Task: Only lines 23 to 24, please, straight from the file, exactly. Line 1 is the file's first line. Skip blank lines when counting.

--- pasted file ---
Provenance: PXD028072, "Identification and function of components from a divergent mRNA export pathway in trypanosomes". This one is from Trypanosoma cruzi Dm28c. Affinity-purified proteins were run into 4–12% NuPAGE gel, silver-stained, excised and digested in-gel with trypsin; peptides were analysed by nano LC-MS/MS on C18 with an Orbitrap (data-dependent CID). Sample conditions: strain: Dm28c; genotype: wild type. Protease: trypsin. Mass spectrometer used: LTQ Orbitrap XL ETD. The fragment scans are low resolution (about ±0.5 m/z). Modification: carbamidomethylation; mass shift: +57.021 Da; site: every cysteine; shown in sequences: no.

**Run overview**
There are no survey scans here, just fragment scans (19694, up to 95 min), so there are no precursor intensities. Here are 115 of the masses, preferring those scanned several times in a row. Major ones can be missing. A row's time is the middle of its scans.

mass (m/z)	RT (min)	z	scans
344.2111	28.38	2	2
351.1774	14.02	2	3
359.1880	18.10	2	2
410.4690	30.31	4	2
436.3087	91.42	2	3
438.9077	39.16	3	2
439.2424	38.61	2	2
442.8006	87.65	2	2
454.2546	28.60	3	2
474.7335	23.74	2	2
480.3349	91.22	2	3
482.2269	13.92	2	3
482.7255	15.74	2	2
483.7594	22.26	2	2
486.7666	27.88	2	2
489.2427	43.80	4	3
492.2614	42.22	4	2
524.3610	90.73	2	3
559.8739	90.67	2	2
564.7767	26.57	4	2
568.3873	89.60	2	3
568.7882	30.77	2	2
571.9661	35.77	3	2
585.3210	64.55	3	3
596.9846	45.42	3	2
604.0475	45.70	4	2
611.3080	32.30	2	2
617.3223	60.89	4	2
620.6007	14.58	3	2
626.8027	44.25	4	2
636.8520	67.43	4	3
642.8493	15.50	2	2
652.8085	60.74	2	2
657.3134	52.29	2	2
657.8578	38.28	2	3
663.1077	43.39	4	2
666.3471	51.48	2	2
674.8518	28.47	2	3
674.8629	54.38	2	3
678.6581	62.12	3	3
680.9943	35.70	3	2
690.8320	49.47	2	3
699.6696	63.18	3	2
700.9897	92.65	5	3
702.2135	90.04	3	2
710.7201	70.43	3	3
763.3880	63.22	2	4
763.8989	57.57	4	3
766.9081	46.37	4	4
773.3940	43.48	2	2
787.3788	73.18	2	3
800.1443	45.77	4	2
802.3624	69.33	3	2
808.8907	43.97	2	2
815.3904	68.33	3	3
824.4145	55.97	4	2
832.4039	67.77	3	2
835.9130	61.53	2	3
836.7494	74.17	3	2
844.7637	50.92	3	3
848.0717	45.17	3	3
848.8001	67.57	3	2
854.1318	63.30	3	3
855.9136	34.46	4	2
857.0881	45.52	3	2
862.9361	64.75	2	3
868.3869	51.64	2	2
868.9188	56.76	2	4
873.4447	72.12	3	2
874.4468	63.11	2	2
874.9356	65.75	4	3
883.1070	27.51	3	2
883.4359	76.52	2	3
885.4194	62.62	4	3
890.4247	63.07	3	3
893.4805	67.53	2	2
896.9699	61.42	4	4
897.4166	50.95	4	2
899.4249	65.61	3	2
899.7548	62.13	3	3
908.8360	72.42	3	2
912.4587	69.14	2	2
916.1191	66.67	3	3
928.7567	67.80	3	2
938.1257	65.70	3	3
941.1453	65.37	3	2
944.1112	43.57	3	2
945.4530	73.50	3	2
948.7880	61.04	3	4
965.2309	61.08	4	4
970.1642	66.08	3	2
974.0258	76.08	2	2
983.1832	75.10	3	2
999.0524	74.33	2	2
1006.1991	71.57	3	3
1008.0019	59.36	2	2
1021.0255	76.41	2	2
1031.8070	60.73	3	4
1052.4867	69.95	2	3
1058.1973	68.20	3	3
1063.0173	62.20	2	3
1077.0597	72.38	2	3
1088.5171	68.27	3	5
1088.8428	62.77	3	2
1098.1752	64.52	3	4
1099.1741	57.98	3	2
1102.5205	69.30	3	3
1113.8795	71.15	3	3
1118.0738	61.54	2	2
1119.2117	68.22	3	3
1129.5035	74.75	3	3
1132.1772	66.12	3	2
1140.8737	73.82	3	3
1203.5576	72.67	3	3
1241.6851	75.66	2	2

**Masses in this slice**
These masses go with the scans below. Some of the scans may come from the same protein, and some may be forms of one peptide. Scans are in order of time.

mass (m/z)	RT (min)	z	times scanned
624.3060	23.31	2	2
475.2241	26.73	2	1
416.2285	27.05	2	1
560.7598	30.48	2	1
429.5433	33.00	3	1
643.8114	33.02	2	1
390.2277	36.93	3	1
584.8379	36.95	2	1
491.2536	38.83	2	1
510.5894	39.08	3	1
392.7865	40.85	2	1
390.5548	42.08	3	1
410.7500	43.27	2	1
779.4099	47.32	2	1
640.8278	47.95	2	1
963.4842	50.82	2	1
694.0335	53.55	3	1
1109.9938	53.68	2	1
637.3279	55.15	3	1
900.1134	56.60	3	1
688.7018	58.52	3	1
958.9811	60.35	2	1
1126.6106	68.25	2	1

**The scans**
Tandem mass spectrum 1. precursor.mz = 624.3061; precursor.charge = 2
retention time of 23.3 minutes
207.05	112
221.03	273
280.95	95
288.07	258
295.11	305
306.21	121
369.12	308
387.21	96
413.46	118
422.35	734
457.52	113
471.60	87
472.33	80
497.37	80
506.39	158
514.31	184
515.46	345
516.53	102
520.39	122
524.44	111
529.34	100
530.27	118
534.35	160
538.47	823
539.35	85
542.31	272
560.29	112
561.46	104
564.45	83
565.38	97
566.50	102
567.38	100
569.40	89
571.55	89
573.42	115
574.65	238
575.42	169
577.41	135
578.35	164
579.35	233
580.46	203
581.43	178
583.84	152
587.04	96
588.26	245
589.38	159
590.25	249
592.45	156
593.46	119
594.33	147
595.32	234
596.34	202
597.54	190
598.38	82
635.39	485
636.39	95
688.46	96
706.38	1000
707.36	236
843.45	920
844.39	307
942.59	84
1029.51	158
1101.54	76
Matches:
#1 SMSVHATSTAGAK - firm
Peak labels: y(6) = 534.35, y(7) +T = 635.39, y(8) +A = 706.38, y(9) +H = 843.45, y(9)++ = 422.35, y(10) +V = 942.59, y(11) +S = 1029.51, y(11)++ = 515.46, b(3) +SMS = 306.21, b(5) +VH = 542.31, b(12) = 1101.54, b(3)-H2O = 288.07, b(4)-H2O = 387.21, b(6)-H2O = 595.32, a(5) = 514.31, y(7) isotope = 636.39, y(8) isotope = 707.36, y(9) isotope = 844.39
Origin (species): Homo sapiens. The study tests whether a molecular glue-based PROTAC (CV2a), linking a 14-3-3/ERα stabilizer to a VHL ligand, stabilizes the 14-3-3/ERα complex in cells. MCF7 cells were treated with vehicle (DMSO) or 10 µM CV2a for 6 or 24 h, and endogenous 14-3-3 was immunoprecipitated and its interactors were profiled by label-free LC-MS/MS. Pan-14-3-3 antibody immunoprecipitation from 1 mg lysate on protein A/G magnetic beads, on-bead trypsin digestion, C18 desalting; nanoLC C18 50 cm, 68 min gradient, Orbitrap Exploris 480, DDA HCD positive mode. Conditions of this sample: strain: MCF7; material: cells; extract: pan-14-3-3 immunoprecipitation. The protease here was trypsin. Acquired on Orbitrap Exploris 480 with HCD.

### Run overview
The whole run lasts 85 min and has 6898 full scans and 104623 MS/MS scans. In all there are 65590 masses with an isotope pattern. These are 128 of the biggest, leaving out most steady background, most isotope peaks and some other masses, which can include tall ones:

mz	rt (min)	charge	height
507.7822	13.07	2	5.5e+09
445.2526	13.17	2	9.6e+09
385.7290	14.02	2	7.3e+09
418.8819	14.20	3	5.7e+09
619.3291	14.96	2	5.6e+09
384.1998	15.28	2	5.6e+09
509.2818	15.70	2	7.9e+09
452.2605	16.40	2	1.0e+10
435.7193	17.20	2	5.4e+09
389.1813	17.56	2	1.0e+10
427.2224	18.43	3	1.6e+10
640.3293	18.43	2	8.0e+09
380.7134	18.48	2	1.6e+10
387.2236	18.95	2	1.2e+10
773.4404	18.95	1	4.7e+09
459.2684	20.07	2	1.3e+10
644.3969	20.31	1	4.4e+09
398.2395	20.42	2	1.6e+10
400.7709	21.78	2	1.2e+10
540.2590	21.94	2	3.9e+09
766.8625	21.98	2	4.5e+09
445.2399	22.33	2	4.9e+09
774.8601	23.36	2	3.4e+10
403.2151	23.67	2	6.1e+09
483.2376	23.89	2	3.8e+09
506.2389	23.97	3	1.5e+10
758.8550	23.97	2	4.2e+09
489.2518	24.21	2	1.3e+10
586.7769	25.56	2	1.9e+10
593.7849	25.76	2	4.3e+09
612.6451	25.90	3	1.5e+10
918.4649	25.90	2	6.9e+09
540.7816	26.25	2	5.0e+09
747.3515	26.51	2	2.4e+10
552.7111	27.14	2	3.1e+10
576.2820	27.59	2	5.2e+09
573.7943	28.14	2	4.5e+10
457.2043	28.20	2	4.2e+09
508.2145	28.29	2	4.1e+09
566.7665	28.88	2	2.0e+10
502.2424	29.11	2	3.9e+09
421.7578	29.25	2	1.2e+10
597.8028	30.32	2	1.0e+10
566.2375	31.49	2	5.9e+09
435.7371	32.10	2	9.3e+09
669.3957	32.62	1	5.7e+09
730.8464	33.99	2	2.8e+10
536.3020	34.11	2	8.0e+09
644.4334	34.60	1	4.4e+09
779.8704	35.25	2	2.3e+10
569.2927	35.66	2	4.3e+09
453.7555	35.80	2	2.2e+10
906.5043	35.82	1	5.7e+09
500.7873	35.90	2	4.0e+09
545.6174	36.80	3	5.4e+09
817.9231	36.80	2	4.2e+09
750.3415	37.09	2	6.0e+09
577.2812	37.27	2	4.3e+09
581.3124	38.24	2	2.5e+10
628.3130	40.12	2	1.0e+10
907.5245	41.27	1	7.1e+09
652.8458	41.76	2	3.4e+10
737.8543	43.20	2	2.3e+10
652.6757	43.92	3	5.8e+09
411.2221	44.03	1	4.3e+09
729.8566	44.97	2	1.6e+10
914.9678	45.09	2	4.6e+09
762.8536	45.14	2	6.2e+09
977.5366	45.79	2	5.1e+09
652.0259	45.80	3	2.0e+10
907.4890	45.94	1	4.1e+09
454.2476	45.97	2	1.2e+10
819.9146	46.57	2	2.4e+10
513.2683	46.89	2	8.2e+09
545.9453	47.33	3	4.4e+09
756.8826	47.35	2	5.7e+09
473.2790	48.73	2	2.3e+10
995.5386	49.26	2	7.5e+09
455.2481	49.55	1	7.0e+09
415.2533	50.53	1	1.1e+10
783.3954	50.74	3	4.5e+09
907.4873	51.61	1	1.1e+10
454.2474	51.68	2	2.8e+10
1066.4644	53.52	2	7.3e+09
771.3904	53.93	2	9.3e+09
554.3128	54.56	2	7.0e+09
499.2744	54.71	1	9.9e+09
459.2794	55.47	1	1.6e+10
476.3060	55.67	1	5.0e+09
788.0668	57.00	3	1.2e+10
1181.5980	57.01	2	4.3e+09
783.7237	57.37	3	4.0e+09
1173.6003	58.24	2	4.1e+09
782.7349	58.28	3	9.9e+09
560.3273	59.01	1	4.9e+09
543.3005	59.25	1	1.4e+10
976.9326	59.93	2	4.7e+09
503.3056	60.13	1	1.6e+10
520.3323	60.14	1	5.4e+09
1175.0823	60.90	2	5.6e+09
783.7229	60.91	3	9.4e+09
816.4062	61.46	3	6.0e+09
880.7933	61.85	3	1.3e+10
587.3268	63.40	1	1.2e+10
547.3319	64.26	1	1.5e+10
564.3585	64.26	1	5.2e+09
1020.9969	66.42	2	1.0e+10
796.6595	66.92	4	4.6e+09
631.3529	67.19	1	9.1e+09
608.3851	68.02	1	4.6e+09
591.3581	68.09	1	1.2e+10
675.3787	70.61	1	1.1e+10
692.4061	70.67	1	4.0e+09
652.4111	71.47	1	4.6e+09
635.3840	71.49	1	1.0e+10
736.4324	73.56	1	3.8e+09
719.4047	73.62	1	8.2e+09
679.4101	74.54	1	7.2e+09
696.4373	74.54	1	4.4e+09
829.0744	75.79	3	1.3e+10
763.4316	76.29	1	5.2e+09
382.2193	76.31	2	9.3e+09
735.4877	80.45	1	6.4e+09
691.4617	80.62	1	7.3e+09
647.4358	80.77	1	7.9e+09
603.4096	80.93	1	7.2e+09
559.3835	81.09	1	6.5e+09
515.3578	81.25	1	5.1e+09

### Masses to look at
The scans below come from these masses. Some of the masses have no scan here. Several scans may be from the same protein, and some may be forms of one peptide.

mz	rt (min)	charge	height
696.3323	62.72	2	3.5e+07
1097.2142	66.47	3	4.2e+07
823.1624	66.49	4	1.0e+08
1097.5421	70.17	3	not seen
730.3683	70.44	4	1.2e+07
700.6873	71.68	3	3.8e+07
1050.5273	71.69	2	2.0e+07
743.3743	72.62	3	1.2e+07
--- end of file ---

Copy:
559.8739	90.67	2	2
564.7767	26.57	4	2